During a recent media session, Saban explained why his coaching philosophy changed. He admit that he saw the game changing due to run-pass options and plays of that sort.
“The game is different now, people score fast,” Saban said. “I grew up with the idea that you play good defense, you run the ball, you control vertical field position on special teams and you’re going to win. Whoever rushes the ball for the most yards is going to win the game. You’re not going to win anything now doing that.
“With the way the spread is and the way the rules are that you can block downfield and throw the ball behind the line of scrimmage – those rules have changed college football. No-huddle fastball has changed college football. So I changed my philosophy about five or six years ago, maybe more than that. When Lane [Kiffin] came here, we said we have to outscore them.”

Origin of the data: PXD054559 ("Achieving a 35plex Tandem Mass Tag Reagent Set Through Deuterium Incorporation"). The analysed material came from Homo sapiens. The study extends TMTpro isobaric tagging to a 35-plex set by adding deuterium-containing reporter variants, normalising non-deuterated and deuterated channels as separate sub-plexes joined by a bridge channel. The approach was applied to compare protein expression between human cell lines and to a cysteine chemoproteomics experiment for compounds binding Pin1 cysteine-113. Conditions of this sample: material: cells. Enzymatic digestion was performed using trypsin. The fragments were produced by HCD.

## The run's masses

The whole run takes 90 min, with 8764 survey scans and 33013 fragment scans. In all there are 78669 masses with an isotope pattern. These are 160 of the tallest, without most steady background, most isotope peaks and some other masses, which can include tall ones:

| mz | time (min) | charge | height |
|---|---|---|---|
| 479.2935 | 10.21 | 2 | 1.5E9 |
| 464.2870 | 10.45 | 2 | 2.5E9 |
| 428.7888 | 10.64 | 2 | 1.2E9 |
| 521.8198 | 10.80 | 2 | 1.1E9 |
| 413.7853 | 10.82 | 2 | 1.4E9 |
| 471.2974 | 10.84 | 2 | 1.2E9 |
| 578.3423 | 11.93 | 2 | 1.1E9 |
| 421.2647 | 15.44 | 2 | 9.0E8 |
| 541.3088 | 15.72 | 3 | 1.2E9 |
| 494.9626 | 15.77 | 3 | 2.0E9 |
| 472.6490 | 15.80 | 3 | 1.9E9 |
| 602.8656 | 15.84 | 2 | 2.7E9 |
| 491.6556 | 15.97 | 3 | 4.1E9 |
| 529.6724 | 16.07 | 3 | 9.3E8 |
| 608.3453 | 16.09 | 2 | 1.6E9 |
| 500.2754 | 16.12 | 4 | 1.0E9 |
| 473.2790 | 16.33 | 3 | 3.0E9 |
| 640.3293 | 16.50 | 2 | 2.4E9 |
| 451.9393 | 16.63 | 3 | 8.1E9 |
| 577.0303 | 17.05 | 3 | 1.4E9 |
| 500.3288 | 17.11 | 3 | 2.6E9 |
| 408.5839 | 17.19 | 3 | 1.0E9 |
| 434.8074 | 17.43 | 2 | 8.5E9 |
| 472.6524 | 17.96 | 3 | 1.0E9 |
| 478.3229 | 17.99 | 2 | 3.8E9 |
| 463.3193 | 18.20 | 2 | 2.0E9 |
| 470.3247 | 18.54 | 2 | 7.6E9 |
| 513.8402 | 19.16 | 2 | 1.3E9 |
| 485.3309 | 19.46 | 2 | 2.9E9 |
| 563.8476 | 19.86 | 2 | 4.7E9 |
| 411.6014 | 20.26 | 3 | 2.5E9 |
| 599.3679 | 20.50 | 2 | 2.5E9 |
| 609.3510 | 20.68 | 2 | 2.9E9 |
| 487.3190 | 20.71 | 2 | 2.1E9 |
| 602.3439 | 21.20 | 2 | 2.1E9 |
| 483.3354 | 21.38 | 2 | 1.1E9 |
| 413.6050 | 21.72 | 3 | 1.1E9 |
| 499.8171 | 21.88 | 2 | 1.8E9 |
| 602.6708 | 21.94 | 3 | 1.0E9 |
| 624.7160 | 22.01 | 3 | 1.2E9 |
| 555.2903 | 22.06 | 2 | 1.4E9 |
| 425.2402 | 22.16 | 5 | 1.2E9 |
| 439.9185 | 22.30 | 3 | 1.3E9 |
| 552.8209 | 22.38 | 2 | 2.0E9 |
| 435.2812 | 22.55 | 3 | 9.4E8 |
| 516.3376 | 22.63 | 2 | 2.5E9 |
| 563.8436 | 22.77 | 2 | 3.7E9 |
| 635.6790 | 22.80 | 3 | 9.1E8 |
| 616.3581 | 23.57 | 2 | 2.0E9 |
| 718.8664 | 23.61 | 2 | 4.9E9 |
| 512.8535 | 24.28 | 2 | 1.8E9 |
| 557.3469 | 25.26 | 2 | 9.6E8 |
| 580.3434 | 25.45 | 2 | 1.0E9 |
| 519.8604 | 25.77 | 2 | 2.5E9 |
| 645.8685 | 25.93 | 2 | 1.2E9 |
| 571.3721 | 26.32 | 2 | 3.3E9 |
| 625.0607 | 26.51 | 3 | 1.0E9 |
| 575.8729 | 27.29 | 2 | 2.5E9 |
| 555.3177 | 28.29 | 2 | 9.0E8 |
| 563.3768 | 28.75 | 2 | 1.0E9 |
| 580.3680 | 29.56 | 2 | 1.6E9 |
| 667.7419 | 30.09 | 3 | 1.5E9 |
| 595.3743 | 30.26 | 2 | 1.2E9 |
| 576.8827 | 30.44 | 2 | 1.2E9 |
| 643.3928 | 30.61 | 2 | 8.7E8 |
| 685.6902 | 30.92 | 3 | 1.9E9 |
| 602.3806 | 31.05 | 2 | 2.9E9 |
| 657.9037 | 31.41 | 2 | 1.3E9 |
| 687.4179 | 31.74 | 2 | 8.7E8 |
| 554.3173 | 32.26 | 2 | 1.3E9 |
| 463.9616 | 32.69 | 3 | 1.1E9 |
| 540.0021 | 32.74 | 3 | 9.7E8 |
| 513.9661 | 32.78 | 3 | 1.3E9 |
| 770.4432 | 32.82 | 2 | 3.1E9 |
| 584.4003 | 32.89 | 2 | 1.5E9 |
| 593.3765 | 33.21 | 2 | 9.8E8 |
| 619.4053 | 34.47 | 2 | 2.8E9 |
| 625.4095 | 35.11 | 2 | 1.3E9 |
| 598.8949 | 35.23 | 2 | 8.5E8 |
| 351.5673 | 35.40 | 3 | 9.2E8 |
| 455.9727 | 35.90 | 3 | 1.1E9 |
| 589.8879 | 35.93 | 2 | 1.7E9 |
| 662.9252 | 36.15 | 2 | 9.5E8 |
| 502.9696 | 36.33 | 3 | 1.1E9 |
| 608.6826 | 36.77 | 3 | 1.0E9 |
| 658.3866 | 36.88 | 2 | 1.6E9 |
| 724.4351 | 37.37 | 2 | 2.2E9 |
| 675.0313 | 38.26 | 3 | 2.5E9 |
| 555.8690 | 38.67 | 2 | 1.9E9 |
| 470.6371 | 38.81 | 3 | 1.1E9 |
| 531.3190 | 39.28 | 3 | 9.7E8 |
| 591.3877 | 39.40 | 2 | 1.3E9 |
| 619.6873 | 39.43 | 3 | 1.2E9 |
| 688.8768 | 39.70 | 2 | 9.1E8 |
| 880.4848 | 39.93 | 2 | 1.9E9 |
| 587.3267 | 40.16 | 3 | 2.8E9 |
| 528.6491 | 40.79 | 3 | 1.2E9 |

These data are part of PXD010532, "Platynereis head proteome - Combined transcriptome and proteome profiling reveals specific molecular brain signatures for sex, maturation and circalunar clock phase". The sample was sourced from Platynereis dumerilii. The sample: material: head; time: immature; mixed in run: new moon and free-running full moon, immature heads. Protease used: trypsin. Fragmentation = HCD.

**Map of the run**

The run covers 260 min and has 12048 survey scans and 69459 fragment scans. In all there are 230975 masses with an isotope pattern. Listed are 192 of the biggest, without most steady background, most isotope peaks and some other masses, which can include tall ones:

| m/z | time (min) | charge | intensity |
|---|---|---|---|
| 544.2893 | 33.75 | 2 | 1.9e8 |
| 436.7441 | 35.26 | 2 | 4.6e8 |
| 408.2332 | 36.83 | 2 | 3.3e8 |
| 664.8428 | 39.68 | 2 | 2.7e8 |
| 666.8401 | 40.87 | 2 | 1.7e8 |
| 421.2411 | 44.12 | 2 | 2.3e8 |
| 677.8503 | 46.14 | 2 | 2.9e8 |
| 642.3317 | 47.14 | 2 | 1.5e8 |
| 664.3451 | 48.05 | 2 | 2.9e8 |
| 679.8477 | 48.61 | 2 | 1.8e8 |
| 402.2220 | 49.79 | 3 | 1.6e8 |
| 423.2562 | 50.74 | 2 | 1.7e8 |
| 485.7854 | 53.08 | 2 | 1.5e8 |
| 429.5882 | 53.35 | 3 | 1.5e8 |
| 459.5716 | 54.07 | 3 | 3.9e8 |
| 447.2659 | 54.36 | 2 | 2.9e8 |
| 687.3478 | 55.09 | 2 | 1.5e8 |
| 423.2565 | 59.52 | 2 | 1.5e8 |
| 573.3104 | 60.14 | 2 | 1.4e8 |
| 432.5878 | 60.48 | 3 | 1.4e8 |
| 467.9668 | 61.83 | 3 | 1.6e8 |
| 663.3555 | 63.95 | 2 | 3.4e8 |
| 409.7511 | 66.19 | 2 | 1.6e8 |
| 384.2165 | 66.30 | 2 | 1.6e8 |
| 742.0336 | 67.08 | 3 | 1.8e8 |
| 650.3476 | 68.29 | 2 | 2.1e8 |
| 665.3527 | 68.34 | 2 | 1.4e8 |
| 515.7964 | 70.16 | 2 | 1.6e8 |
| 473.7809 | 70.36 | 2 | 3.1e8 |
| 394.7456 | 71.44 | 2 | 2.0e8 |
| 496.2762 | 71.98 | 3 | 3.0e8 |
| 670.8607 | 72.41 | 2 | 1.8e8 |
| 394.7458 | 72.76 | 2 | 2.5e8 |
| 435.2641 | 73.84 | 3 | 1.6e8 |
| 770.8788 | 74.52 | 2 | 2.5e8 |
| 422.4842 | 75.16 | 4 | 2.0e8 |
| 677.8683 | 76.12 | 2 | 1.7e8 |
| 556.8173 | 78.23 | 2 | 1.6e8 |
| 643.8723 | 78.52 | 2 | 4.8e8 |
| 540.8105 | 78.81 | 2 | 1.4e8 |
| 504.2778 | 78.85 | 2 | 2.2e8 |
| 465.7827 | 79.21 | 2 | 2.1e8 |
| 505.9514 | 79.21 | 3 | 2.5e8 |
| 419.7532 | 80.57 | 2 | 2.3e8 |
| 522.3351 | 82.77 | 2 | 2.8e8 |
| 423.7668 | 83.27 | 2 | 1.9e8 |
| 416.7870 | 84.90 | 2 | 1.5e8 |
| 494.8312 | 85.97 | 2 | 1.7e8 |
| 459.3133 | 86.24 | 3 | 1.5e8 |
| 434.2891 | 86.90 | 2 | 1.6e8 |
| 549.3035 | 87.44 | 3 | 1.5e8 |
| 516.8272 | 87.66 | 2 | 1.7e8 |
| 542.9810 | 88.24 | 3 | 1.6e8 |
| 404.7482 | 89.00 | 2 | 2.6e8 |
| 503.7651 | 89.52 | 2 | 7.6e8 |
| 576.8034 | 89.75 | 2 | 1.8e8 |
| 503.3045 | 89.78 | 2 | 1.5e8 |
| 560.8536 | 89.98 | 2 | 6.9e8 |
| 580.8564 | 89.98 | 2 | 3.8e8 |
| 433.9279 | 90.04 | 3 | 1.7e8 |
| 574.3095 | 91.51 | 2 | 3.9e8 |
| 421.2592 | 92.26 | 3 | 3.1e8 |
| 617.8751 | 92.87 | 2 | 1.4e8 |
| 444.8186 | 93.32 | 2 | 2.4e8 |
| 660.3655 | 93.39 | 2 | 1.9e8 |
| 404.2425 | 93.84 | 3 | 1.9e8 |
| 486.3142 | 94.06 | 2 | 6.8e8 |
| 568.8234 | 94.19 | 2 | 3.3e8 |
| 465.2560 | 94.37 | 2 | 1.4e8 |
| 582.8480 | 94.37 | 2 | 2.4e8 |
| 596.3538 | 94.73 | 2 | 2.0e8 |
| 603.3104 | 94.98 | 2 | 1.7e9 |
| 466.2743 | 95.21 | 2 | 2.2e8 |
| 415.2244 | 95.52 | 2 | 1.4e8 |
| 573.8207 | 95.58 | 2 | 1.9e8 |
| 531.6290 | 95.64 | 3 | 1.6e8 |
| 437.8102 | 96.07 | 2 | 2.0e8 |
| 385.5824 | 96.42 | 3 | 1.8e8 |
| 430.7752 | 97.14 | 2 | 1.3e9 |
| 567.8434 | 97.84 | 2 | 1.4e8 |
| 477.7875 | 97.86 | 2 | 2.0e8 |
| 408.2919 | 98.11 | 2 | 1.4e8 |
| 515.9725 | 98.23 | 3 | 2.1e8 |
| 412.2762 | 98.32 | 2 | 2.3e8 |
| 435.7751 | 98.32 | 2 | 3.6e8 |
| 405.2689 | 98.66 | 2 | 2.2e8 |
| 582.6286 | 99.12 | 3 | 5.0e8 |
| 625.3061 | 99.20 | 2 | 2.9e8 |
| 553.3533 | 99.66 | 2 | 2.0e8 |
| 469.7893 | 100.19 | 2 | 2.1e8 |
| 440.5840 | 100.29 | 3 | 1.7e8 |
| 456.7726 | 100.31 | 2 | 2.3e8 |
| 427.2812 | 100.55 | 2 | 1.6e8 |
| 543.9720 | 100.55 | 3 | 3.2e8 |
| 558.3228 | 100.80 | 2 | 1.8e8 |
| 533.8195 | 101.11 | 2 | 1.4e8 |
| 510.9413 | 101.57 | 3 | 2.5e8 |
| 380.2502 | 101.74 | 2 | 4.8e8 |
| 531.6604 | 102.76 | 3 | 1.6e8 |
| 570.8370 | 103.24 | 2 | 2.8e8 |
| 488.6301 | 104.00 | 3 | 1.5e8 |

Love him or hate him, Nick Saban was dropping some old school dimes tonight in the @TheLHSCA coaches clinic.
He also discussed his philosophy changes and when he knew he needed to adapt or die. pic.twitter.com/8V6w7Vxo23
— Michael Cauble (@Cauble) March 26, 2021
Nick Saban admits that his old standard for an average defense was giving up 13 points per game. That average has increased due to the new rules, so now he’s okay with giving up 19 points per game, which was best in the SEC last year.
Over the past two seasons, we’ve seen unstoppable offenses from Alabama and LSU. Those two national title teams weren’t anomalies, they just adapted to the new style of college football faster than other schools.